The State of Oregon has an excellent reputation for thoughtful management of Medicaid for the benefit of its needy elderly citizens.  The state has one of the stricter long-term care eligibility systems ensuring that the program's severely limited revenues go to people most in need.  Oregon's Medicaid estate recovery program is the envy of the rest of the country, bringing many millions of dollars every year back into the welfare system from the estates of deceased recipients.  States in general have practically begged Congress to implement the measures that the House proposes to curtail Medicaid planning abuses.  For example, the National Governors Association called for a $50,000 limit on home equity, a much more reasonable cap than the House's exceedingly generous $750,000 proposed limit. 

So, why is Senator Smith opposing these Medicaid improvements (as is common knowledge on the Hill)?  The only rational conclusion is that he has been duped into "throwing the elderly out with the bathwater."  By that I mean that there are many other measures affecting Medicaid which are under consideration by the House and Senate conference committee.  Among these are proposals about cost sharing and prescription drugs about which the New York Times published and editorialized today (   Neither the Times' article nor its editorial touched on the measures in the House and Senate bills that address Medicaid planning abuses.  Could it be that Senator Smith, and unfortunately other Senators probably, are opposing certain measures they consider negative without supporting the irrefutably positive measures in the same legislation that seek to curtail Medicaid planning abuses? 

There is only one way to find out.  Ask Senator Smith.  Put him on the spot.  Why should millionaires qualify for Medicaid while retaining unlimited home equity?  Why should Medicaid planners collect huge fees for telling people whose health is failing to give away everything they own so they'll qualify for welfare three years later?  Why should the eligibility penalty for giving away assets to qualify for Medicaid be radically less than Congress intended it to be because of the Medicaid planners' "half-a-loaf" strategy?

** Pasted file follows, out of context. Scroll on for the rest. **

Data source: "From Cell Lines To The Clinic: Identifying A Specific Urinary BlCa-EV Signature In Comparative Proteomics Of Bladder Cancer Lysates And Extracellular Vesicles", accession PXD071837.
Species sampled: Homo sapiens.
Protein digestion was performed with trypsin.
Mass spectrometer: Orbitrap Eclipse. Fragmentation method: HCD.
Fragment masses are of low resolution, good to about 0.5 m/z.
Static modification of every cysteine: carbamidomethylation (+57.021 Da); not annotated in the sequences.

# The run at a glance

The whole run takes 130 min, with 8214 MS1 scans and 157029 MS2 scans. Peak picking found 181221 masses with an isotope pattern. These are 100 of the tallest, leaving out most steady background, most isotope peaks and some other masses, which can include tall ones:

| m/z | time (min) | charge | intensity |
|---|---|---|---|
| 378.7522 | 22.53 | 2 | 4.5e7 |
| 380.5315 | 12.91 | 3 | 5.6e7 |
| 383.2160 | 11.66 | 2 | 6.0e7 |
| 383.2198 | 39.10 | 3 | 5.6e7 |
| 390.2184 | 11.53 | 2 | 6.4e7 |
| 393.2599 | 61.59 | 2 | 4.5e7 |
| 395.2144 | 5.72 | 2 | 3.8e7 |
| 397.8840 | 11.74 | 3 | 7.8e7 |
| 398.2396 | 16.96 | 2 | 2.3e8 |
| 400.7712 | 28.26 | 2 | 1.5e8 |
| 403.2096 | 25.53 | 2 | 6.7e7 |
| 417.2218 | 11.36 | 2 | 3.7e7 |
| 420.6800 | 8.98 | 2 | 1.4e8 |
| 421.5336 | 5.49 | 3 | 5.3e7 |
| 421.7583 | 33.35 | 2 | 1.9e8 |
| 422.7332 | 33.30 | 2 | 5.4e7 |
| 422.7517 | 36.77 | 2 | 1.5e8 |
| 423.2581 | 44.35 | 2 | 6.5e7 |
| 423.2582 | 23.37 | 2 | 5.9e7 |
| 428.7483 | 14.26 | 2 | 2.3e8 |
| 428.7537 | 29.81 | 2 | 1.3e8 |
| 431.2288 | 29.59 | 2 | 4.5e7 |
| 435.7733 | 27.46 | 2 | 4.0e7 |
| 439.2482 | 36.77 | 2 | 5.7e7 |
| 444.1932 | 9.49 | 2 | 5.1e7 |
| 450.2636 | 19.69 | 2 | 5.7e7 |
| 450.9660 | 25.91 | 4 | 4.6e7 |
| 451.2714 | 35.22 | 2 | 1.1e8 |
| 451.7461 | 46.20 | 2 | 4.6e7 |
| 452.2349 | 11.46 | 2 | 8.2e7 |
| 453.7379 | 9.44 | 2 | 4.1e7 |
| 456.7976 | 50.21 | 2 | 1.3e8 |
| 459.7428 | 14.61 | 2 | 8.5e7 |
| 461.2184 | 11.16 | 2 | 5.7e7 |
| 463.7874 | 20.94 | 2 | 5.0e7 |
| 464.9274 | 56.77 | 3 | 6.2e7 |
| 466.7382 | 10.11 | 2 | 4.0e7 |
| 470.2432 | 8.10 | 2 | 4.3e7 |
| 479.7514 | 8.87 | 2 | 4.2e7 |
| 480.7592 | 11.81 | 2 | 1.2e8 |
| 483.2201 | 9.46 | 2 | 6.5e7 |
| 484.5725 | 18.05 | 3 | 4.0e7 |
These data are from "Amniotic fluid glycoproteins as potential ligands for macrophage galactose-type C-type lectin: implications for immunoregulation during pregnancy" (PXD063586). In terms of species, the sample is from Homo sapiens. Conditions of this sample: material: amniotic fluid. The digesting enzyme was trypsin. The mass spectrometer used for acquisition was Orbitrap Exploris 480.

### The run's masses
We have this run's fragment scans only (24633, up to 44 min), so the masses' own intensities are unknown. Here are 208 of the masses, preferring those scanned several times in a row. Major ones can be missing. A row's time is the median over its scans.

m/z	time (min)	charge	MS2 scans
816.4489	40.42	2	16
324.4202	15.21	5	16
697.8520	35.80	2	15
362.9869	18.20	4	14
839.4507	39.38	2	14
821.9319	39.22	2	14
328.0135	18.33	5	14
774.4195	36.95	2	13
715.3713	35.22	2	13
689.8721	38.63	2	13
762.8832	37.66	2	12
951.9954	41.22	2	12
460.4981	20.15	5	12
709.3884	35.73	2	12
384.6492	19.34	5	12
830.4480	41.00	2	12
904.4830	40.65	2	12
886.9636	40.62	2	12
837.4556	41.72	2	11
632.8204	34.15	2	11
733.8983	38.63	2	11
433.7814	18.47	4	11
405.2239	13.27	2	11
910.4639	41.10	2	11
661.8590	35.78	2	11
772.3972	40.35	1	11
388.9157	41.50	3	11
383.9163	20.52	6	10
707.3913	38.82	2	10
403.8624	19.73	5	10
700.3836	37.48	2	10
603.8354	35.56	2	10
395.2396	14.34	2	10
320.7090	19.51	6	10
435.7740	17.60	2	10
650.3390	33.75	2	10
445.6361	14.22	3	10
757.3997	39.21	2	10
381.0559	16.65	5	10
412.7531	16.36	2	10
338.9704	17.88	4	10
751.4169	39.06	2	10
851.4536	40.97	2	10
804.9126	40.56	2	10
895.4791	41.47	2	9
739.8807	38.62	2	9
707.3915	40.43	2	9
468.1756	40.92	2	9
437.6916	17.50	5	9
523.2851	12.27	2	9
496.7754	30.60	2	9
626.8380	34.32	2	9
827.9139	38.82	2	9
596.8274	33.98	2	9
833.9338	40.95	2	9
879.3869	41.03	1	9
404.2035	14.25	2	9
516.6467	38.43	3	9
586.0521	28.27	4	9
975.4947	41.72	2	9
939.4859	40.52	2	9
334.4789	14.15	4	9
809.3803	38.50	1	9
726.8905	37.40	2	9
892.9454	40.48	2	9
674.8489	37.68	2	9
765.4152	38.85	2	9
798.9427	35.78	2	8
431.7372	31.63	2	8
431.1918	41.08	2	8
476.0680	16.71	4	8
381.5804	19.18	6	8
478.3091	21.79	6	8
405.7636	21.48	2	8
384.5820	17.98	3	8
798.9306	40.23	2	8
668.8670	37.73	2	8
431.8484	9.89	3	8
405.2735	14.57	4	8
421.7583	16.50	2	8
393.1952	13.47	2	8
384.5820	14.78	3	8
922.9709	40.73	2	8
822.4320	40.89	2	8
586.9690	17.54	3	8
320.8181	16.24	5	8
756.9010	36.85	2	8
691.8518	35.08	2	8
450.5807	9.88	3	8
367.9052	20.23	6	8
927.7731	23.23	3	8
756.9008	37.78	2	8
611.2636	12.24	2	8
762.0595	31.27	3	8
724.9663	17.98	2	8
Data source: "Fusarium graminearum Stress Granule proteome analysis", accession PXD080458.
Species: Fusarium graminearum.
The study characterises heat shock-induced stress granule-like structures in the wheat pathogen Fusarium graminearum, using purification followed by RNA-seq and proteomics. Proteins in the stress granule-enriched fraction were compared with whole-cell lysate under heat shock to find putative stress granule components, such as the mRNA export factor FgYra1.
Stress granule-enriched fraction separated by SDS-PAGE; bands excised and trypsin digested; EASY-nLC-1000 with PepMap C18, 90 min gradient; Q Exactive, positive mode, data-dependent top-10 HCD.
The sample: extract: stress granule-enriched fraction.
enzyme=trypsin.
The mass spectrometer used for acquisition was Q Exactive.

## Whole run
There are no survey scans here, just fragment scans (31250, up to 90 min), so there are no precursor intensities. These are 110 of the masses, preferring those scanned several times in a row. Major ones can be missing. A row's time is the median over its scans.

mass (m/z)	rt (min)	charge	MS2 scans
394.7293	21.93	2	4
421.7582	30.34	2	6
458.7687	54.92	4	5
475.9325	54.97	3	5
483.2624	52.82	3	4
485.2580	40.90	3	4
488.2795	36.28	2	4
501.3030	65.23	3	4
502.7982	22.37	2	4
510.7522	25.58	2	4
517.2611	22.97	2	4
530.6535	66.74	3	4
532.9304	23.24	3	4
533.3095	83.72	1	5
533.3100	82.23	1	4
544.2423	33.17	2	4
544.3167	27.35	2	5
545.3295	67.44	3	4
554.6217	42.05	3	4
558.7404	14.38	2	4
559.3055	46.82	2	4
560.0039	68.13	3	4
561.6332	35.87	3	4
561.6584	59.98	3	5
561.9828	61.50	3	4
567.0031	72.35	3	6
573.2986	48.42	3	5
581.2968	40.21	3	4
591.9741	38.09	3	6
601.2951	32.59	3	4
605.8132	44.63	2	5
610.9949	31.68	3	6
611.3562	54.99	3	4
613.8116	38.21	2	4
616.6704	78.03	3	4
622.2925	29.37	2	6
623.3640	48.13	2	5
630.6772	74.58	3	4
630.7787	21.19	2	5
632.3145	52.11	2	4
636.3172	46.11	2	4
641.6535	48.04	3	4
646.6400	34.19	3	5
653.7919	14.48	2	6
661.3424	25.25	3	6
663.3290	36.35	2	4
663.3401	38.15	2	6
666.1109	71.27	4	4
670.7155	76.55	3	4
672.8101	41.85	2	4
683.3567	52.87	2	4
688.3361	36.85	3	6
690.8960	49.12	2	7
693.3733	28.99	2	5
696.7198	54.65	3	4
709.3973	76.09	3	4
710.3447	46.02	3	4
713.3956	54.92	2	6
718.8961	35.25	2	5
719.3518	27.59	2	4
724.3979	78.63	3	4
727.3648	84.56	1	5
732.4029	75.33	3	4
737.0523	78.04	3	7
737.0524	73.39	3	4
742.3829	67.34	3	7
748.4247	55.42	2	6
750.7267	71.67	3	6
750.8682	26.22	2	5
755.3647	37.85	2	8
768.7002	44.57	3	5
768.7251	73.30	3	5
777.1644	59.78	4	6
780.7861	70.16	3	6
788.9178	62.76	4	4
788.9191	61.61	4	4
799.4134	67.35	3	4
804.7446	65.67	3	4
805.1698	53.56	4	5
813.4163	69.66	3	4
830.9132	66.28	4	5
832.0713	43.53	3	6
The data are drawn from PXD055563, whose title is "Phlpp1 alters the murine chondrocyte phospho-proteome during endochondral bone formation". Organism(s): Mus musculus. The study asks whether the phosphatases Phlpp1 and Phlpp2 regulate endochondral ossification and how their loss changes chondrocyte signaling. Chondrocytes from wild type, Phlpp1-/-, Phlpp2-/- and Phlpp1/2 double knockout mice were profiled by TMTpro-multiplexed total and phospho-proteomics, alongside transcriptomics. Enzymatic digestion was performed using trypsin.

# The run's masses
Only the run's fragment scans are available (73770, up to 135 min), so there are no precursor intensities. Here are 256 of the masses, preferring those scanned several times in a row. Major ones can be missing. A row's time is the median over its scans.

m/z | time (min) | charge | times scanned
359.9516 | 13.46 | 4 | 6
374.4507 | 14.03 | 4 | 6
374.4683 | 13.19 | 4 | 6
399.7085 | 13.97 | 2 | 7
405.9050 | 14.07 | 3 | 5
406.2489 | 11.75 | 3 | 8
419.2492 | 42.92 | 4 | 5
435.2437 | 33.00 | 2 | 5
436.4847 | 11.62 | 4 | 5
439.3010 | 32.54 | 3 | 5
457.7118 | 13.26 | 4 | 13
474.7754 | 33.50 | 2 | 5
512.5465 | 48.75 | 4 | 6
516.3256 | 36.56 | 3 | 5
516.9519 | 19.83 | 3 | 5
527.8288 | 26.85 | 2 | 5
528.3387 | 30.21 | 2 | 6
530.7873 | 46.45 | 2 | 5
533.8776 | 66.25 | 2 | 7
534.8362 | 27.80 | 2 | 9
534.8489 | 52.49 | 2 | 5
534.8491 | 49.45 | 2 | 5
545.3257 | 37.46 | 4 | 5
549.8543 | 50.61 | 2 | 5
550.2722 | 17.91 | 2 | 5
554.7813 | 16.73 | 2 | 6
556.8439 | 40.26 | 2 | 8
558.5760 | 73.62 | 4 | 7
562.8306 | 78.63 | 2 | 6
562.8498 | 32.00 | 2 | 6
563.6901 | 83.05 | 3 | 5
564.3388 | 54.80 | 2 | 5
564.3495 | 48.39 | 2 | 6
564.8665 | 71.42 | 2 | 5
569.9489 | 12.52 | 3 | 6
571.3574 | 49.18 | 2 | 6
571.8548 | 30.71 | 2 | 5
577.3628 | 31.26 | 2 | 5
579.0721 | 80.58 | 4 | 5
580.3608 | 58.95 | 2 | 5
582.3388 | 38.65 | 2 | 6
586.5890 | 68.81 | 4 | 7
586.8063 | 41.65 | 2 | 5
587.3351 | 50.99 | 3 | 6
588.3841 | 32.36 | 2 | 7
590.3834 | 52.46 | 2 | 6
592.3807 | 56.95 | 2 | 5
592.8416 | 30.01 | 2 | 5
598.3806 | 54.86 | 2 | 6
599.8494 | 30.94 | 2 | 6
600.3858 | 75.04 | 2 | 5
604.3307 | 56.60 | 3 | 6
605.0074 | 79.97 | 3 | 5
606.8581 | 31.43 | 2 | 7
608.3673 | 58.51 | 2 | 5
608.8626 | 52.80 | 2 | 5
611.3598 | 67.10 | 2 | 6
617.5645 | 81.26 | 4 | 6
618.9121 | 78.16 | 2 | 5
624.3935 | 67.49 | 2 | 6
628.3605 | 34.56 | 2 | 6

If Senator Smith and others who oppose sensible Medicaid reform cannot answer these questions satisfactorily, maybe it is true they have been hoodwinked by AARP and the Medicaid planners.  If that's all it is, then an appeal to their good sense and ethics may turn them around.  Medicaid is supposed to be a safety net for the poor, not a hammock for the wealthy and their professional promoters.  As Barron's editorialized today:  "[I]t's wrong, morally as well as legally.  Medicaid can hardly provide for the genuine poor.  It's already the largest third-party payer for long-term care.  We can't convert it into a nursing-home entitlement for the voluntary poor.  It's already breaking state budgets, and it's one of the things that could break the federal budget."  

Now would be a very good time indeed for Senate leadership to have a heart-to-heart talk with recalcitrant Senators like Smith about Medicaid's proper role in financing long-term care--for the benefit of America's soon-to-be-burgeoning elderly poor and for the next generations of Americans who will have to pay for Medicaid, Medicare, and Social Security.